By Steve Rivera –
For Tucson golf fans it’s in one era and out the other.
After eight years in Tucson, the World Golf Championships-Accenture Match Play Championship is out and the PGA TOUR’s Champions Tour is in.
Professional golf, and all its viewing wonder, is alive and kicking in Tucson. Say goodbye to Tiger Woods, Bubba Watson and Rory McIlroy but welcome Fred Couples, Colin Montgomerie and Tom Watson.
“Our goal,” said Judy McDermott, executive director of the Tucson Conquistadores, “has always been to keep professional golf in Tucson.”
And so, it’ll happen. Since 1945, it’s happened. Why would 2015 be any different?
Names of yesteryear – recognizable to be sure – will be in Tucson competing for the $1.7 million purse at the Omni Tucson National Resort. The event will be held March 16-22.
The PGA TOUR says it’s the perfect time of year to be in Tucson, and the tourney should have one of the best fields, as it is the only Champions Tour event in March.
“We’re happy,” McDermott said.
Fans will be able to see a full field of 81 players for three days – Friday, Saturday and Sunday. And then there’s the return of the pro-am, always a fun event for fans.
“The pro-am is like going to fantasy golf camp,” McDermott said. “We haven’t had a pro-am since we had Match Play.”
Champions Tour names roll off like a feel-good 1990s TV sitcom – Couples, Montgomerie, Watson and many others.
Welcome home, gentlemen.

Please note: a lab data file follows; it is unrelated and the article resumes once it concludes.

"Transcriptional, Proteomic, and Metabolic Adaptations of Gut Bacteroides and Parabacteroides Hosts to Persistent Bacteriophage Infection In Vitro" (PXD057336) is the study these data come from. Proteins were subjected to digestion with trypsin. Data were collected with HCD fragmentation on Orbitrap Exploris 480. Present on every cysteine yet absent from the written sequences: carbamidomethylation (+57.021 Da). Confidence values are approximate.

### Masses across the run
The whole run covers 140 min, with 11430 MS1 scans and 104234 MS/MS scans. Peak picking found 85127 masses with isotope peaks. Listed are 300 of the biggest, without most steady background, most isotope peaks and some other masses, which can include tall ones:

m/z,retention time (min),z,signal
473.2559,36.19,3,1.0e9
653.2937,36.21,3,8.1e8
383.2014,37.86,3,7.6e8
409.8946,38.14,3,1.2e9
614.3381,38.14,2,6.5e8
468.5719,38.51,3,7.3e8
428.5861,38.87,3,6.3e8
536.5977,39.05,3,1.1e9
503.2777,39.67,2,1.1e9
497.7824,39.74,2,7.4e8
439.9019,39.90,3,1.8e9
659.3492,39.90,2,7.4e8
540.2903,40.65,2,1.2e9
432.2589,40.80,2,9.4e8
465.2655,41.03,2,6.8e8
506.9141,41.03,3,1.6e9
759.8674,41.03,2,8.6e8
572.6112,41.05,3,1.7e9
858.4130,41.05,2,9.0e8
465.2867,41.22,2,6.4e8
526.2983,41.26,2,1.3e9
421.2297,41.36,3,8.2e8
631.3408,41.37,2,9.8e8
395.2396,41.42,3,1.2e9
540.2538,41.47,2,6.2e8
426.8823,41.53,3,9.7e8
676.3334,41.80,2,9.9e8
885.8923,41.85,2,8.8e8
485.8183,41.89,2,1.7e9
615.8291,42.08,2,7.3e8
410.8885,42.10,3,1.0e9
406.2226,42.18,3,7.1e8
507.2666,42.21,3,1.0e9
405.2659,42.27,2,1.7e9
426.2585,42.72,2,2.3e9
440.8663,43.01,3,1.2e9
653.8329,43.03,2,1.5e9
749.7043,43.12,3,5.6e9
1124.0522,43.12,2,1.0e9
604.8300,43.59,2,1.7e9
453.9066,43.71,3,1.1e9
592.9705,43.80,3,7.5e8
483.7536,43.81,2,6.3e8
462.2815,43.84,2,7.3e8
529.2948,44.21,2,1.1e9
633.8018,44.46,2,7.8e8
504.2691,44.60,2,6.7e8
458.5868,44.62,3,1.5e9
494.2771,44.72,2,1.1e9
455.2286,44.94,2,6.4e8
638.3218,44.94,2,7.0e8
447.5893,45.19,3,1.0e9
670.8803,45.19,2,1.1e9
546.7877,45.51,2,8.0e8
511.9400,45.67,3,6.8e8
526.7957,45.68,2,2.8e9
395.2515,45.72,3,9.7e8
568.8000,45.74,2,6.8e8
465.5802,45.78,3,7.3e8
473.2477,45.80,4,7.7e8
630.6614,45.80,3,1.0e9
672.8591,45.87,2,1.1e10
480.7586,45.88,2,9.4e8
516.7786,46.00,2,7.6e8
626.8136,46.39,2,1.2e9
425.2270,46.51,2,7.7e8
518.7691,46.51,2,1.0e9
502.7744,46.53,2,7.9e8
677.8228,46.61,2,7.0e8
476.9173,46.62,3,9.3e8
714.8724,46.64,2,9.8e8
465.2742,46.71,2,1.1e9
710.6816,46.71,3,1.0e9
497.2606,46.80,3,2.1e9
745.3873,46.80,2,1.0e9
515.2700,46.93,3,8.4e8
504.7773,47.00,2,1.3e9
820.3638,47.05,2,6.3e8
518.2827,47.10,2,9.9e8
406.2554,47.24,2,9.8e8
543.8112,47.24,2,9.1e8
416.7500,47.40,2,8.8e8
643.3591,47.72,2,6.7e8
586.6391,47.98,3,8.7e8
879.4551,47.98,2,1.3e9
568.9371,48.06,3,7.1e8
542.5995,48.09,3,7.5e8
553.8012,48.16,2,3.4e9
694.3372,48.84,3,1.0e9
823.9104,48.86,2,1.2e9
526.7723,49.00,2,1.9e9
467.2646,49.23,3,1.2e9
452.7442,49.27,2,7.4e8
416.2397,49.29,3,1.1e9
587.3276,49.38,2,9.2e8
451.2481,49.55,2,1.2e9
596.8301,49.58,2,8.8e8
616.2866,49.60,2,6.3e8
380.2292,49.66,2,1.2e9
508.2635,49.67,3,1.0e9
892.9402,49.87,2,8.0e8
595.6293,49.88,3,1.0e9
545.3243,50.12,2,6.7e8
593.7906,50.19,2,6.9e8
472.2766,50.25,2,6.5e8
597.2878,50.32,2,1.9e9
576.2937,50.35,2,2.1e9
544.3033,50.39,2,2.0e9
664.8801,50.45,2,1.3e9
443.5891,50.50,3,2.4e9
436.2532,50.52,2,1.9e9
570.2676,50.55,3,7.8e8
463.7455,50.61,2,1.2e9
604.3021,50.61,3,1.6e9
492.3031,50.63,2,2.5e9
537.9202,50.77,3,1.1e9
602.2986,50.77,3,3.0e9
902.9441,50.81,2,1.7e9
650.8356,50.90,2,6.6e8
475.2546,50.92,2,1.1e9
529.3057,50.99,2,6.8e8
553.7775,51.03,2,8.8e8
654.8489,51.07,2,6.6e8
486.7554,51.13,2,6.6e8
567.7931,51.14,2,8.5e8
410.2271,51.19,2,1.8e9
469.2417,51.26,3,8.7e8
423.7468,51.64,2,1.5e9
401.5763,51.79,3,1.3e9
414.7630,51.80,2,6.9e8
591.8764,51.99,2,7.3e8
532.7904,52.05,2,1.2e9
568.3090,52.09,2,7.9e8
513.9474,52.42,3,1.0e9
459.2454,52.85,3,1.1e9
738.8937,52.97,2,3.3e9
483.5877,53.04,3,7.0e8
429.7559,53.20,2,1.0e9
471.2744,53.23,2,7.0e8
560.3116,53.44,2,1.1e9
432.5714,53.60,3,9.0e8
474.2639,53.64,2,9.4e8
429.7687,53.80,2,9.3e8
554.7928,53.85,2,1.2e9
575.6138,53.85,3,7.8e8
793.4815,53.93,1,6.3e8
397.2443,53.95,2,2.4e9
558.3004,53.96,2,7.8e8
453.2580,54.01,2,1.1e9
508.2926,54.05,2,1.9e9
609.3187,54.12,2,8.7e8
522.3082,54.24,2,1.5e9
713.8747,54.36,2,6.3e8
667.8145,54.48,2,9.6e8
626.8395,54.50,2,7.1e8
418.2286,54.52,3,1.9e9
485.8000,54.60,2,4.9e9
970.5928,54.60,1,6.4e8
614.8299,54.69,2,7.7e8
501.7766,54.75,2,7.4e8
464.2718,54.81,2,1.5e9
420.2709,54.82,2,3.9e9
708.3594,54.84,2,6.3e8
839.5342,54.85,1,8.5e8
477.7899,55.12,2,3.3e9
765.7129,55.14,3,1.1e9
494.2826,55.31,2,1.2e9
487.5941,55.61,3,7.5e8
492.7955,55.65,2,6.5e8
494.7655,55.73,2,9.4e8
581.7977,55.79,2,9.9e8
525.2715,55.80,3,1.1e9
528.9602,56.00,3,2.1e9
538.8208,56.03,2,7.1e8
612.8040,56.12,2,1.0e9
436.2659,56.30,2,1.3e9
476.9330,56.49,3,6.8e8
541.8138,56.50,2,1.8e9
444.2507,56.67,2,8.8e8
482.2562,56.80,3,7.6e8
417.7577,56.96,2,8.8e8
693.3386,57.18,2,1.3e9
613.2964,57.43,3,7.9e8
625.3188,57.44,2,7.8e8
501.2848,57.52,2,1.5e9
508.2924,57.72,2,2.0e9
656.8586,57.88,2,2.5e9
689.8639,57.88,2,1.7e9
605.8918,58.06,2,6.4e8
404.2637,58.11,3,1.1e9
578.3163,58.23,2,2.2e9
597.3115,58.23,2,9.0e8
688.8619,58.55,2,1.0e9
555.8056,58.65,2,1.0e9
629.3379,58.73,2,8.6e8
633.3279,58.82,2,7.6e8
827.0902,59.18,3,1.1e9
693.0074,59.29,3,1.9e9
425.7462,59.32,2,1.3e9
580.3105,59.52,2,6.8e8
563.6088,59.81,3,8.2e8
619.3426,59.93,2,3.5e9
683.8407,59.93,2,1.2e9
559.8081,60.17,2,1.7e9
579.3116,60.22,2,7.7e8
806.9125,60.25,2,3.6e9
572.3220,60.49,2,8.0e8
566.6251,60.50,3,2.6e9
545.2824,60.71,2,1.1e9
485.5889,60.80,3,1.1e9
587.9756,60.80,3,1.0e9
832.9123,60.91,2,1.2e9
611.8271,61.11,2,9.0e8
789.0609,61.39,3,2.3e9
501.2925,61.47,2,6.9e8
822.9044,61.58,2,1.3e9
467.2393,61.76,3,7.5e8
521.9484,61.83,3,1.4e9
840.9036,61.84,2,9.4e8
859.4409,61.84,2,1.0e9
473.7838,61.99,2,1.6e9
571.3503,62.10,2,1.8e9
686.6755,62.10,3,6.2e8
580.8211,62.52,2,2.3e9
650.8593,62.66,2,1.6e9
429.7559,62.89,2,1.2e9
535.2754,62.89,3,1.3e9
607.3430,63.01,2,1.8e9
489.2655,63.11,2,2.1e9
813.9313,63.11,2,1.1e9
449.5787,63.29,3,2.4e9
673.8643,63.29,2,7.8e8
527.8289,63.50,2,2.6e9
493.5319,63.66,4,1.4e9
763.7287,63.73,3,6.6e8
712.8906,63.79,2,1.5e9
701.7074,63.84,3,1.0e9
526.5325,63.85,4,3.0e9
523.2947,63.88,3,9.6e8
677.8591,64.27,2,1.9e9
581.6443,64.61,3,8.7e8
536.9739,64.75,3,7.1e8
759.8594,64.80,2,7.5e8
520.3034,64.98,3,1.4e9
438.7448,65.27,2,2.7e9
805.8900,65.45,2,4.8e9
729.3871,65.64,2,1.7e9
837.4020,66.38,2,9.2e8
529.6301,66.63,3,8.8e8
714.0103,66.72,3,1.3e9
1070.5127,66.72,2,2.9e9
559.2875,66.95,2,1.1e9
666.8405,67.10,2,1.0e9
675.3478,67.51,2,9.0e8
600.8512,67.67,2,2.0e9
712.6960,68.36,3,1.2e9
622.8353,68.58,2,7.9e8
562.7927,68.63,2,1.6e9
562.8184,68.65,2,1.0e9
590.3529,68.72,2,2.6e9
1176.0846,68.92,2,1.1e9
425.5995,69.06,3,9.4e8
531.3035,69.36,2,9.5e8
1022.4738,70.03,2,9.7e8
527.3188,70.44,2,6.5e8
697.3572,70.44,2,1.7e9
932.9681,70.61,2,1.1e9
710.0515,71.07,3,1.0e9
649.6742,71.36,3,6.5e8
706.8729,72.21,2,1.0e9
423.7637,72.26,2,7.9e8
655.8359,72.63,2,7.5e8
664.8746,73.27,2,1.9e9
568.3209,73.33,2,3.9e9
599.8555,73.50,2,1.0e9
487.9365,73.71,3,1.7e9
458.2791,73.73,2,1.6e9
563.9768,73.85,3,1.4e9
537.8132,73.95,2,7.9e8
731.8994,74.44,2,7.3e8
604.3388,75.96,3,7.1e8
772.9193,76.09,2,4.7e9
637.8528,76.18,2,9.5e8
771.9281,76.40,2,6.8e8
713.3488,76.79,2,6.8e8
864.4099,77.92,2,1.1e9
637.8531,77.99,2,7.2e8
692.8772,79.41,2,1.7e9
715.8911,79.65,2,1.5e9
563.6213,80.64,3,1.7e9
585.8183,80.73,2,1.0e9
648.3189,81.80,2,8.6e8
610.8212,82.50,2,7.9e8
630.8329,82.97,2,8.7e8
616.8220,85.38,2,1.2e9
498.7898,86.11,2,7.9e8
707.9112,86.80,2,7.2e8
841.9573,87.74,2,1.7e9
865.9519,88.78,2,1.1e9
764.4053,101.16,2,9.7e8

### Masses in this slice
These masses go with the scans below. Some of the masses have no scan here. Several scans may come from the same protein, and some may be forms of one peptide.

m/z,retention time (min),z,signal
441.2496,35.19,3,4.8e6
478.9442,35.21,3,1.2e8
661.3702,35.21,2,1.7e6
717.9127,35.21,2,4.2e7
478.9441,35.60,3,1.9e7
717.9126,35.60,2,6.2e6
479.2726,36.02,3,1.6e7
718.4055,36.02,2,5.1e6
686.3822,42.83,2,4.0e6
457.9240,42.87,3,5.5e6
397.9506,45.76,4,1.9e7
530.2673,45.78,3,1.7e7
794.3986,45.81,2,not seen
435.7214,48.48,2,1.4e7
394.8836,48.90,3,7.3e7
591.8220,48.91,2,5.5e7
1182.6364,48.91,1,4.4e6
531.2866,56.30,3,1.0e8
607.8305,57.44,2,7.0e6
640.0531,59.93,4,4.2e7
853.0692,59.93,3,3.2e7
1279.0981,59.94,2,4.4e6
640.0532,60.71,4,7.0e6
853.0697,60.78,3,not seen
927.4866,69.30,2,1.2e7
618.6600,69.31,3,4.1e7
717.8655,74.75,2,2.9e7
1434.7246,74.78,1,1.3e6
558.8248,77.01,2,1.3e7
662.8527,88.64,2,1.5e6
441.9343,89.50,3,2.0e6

“People are really going to know these guys,” McDermott said. “In Match Play, you may have had the top 64 players (in the world here), but you probably only knew 24 of them.”
It’s a great get for Tucson and the Conquistadores, who will attempt to raise the usual $1 million for local youth sports charities through the Champions Tour. The Conquistadores and pro golf have been partners since 1966, when the organization took over the Tucson Open.
“We’re excited to have the opportunity to partner with the Tucson Conquistadores on this new event,” said Champions Tour President Mike Stevens.
“They’ve had a tremendous history with the PGA TOUR and an outstanding reputation of conducting exceptional events over the years, and we know that their experience and enthusiasm will pay huge dividends,” Stevens said. “Many of the players currently on the Champions Tour played in Tucson during their careers, and they are thrilled to have the opportunity to return.”
Millions of dollars were generated through Match Play, and Tucson and Marana benefited from the TV coverage. The Golf Channel will return to broadcast the event. A title sponsor is still being sought.
“We’re excited to have it here,” said Hank Atha, Pima County’s deputy administrator for economic and community development. “It’s certainly a major contributor to the Tucson economy, and more important, it displays Tucson in a good light when televised.”
McDermott said, “We consider it a win-win. The fans are just ready for this.”
She said the Champions Tour makes sense, fitting in with the demographics of Tucson. There are plenty of seniors in the area, and they know the players from the past.
“It’s going to be a fun event and more casual,” she said. “They will be friendlier because there is no cut.”
Match Play has since moved to the San Francisco area, but it is still without a sponsor. Accenture ended its sponsorship after last year.
“We’ve been working for several years on something like this because we always knew Match Play wouldn’t be here forever,” McDermott said.
“We felt the Champions Tour would be the best route to go. Everything is along the lines of what we’ve been doing … just different.”